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An article by Cheryl Welsh, "Protections for human subjects of classified experiments still lacking" was published in the December issue of a small San Francisco newspaper, North Bay Progressive, www.northbayprogressive.org and will be considered for a Project Censored Story in 2004, see below. [North Bay Progressive, December 22, 2003-January 23, 2004, Volume 2, Issue 9, Page 11.]
The Mission of Project Censored is to educate people about the role of independent journalism in a democratic society and to tell The News That Didn't Make the News and why.
Project Censored is a media research group out of Sonoma State University which tracks the news published in independent journals and newsletters. From these, Project Censored compiles an annual list of 25 news stories of social significance that have been overlooked, under-reported or self-censored by the country's major national news media.
Between 700 and 1000 stories are submitted to Project Censored each year from journalists, scholars, librarians, and concerned citizens around the world. With the help of more than 200 Sonoma State University faculty, students, and community members, Project Censored reviews the story submissions for coverage, content, reliability of sources and national significance. The university community selects 25 stories to submit to the Project Censored panel of judges who then rank them in order of importance. Current or previous national judges include: Noam Chomsky, Susan Faludi, George Gerbner, Sut Jhally, Frances Moore Lappe, Norman Solomon, Michael Parenti, Herbert I. Schiller, Barbara Seaman, Erna Smith, Mike Wallace and Howard Zinn. All 25 stories are featured in the yearbook, Censored: The News That Didn't Make the News.
In 1996 and 1997, the yearbook won the Firecracker Alternative Book Award, celebrating the best in alternative publishing. The release of Project Censored's yearbook has developed into a national alternative press event. In 2003, along with several independent national magazines, over 40 alternative newsweeklies carried the Top 10 Censored stories in metropolitan areas throughout the country, and Project Censored was featured on more than 125 independent talk radio and television shows. Throughout the next year and into the next decade, Project Censored will continue to inform the public, advocate for independent journalism, and strive to spark debate on current issues involving media monopoly.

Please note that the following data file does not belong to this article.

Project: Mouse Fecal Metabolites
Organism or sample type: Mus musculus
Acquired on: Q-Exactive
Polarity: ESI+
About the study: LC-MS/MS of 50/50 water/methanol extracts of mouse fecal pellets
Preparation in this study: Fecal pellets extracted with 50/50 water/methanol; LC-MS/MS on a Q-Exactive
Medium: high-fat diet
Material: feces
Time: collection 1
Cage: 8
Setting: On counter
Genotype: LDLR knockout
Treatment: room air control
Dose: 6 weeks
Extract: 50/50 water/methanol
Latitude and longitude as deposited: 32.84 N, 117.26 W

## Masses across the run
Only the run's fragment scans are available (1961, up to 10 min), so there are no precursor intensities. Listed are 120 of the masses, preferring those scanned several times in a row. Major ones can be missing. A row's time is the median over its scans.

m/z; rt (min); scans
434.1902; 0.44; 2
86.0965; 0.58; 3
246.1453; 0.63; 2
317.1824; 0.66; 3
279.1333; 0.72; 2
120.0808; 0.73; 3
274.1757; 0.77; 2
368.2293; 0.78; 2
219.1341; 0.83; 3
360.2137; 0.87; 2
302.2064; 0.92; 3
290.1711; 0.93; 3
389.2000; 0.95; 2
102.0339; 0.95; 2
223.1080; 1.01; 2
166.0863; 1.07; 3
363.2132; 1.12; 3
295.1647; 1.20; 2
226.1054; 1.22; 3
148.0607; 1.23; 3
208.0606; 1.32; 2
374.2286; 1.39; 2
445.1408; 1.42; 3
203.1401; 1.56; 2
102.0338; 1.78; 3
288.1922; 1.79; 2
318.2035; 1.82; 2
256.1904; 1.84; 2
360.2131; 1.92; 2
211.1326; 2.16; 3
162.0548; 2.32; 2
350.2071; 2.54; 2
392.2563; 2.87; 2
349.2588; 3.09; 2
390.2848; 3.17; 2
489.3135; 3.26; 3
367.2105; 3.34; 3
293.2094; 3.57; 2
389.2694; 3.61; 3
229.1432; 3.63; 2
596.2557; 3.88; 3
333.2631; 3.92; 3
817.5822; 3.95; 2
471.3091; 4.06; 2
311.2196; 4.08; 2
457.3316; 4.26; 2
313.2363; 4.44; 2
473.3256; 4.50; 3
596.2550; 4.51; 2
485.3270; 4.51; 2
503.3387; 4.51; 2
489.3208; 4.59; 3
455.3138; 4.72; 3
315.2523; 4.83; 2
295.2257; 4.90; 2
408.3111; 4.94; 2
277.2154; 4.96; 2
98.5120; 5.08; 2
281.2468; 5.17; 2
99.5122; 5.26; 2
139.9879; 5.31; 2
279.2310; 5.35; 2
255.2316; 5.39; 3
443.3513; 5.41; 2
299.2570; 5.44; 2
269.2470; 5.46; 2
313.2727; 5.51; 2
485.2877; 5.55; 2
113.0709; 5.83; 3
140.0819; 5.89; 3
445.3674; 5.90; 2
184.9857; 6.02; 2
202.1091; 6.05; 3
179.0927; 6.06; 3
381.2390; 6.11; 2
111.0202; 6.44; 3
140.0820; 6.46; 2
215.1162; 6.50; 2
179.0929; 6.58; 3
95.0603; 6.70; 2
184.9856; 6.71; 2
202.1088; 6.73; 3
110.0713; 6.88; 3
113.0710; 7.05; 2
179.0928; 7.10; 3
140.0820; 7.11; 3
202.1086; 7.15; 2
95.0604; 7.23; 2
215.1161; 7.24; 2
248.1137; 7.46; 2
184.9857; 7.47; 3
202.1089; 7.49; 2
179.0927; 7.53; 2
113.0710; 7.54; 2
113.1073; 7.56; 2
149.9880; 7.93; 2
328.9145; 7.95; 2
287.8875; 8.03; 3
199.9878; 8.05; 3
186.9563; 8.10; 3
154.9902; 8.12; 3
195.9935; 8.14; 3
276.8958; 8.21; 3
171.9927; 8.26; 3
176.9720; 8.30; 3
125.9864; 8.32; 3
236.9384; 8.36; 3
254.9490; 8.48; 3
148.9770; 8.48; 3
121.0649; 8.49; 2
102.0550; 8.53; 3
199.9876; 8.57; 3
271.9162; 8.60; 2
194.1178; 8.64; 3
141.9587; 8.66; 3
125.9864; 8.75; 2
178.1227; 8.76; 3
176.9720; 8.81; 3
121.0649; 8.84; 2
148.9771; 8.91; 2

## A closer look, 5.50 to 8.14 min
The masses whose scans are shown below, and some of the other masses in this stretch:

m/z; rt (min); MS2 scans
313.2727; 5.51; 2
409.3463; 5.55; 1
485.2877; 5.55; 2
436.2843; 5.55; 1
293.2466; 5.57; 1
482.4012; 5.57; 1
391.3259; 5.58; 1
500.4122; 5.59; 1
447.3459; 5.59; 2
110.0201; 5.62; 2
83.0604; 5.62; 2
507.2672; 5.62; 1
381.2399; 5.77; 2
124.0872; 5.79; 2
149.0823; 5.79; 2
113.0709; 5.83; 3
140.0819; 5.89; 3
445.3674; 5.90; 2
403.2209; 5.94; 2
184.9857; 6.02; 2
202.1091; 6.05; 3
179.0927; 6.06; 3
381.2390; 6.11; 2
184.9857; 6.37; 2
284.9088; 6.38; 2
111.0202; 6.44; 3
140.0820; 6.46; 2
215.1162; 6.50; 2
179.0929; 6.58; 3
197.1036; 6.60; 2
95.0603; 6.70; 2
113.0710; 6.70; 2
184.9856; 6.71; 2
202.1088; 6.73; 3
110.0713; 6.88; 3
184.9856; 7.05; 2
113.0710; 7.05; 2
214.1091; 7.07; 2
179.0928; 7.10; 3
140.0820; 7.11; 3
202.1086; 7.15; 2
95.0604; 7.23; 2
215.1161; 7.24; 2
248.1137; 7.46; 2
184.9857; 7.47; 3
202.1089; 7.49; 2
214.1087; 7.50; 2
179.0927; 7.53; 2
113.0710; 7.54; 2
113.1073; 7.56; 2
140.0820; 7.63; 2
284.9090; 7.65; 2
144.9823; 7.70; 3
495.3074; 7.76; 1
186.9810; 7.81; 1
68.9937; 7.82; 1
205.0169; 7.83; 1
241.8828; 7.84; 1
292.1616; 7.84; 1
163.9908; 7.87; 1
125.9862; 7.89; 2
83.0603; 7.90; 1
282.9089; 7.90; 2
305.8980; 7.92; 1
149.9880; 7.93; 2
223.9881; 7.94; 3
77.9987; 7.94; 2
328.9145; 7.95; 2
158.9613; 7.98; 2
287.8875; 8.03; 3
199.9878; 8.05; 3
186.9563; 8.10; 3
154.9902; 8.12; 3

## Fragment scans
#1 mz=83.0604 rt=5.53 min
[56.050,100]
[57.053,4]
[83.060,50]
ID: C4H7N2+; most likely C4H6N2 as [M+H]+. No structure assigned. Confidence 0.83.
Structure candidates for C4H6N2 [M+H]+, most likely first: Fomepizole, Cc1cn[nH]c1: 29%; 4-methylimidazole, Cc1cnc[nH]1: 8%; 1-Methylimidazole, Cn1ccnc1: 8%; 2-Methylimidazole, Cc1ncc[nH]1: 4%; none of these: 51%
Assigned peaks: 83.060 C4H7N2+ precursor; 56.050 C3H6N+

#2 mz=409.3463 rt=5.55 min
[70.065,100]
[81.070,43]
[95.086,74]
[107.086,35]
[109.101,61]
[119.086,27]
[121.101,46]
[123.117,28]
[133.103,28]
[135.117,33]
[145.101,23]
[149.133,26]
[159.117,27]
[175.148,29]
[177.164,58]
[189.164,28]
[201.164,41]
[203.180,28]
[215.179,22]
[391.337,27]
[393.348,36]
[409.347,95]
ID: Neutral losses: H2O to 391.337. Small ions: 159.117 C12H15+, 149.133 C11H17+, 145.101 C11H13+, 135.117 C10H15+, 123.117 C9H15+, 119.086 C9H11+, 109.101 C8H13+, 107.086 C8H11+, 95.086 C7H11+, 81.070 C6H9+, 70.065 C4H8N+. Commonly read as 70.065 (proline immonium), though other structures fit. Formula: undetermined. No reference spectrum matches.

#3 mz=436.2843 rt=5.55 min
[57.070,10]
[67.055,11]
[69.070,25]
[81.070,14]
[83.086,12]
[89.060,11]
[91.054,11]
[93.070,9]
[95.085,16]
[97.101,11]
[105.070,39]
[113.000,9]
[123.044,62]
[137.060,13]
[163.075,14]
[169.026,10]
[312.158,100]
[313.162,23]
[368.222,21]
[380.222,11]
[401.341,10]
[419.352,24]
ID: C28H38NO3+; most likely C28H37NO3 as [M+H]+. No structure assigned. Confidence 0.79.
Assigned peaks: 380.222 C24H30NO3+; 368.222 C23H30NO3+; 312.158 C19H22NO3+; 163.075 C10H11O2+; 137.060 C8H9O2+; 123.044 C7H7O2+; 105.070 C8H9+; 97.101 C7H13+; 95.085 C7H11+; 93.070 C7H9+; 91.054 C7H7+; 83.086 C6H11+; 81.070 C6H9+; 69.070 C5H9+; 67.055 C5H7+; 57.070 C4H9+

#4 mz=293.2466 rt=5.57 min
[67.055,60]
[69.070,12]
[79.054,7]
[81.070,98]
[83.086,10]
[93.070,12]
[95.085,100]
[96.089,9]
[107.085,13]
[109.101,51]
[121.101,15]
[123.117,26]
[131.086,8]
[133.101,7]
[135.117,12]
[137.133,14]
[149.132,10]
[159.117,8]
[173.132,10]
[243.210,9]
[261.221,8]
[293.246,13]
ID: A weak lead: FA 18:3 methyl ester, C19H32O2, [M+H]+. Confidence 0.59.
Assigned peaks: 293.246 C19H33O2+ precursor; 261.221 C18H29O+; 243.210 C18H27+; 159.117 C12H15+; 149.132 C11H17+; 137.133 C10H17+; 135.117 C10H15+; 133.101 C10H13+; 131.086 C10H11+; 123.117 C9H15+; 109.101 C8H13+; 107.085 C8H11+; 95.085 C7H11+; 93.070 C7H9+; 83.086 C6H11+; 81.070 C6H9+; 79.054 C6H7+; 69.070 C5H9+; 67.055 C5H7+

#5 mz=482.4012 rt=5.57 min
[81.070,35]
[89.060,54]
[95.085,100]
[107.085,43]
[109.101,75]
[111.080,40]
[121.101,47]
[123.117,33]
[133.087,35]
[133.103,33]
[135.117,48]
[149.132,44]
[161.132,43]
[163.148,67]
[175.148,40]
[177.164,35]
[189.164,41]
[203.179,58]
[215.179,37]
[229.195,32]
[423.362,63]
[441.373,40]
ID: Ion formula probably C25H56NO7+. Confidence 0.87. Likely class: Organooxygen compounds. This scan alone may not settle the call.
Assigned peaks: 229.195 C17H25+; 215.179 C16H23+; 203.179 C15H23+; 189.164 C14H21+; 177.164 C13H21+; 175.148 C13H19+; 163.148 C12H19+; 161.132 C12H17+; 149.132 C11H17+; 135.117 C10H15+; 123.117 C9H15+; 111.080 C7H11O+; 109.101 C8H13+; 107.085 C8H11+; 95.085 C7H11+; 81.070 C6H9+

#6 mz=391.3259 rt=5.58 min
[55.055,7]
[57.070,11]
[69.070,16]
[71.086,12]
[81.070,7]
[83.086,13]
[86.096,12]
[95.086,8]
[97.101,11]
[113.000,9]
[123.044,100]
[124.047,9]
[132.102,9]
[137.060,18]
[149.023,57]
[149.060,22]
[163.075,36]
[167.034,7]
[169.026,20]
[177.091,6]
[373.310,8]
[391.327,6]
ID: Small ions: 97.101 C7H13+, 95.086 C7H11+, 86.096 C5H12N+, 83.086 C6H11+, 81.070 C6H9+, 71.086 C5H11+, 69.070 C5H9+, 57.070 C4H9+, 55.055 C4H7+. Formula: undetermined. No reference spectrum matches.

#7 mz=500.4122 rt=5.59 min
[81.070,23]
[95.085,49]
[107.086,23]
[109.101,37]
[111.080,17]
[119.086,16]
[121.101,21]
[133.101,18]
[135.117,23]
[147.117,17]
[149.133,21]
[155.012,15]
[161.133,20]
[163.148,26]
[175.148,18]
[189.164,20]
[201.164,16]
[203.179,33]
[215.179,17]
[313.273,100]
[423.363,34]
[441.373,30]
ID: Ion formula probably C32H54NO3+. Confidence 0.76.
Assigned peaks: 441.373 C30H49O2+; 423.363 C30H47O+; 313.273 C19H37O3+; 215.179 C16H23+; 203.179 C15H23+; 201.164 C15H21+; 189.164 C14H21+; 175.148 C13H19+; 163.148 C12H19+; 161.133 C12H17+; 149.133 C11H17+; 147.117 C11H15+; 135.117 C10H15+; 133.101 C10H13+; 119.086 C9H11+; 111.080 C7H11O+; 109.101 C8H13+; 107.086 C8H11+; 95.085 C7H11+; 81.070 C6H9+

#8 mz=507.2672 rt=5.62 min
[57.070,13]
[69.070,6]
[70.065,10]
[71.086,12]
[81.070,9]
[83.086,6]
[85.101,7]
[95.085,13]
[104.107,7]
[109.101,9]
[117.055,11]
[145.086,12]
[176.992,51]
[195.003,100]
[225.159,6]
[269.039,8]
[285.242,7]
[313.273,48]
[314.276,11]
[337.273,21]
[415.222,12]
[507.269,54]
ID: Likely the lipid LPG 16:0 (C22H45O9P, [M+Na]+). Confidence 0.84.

Project Censored is a national research effort launched in 1976 by Dr. Carl Jensen, professor emeritus of Communications Studies at Sonoma State University. Upon Jensen's retirement in 1996, leadership of the project was passed to associate professor of sociology and media research specialist, Dr. Peter Phillips.
Protections for human subjects of classified experiments still lacking
By Cheryl Welsh
(11-10-03) Ten years have passed since unethical radiation experiments were publicly revealed in 1990s front page news and the Office for Human Subject Research, OHRP, recently confirmed that there have been no changes in federal regulations on human subjects of classified research since then. In 1995 the Advisory Committee on Human Radiation Experiments, (ACHRE) reported that the federal government was "blameworthy for not having had policies and practices in place to protect the rights and interests of human subjects" in several thousand experiments. President Clinton adopted one of the ACHRE recommendations in a 1997 presidential memorandum requesting that federal agencies modify their policy governing classified research. A 1998 Department of Health and Human Services (DHHS) proposed rule on the Clinton memorandum has stalled and secret unethical experimentation could happen again.
This is the second time a major scandal involving human experiments for national security purposes has occurred. Past military and CIA experiments with toxic chemicals and for behavior modification were headline news in the 1970s. Congressional hearings uncovered illegal and extensive government programs including the CIA's now infamous MKULTRA mind control experiments. As a result, a series of presidential executive orders were implemented.
President Reagan's 1981 executive order, E.O. 12333, is the only current law governing classified experiments by intelligence agencies. Legal experts say it is unenforceable for several reasons, one being that a provision of the executive order states, "Nothing contained herein or in any procedures promulgated hereunder is intended to confer any substantive or procedural right or privilege on any person or organization."
Federal regulations are ineffective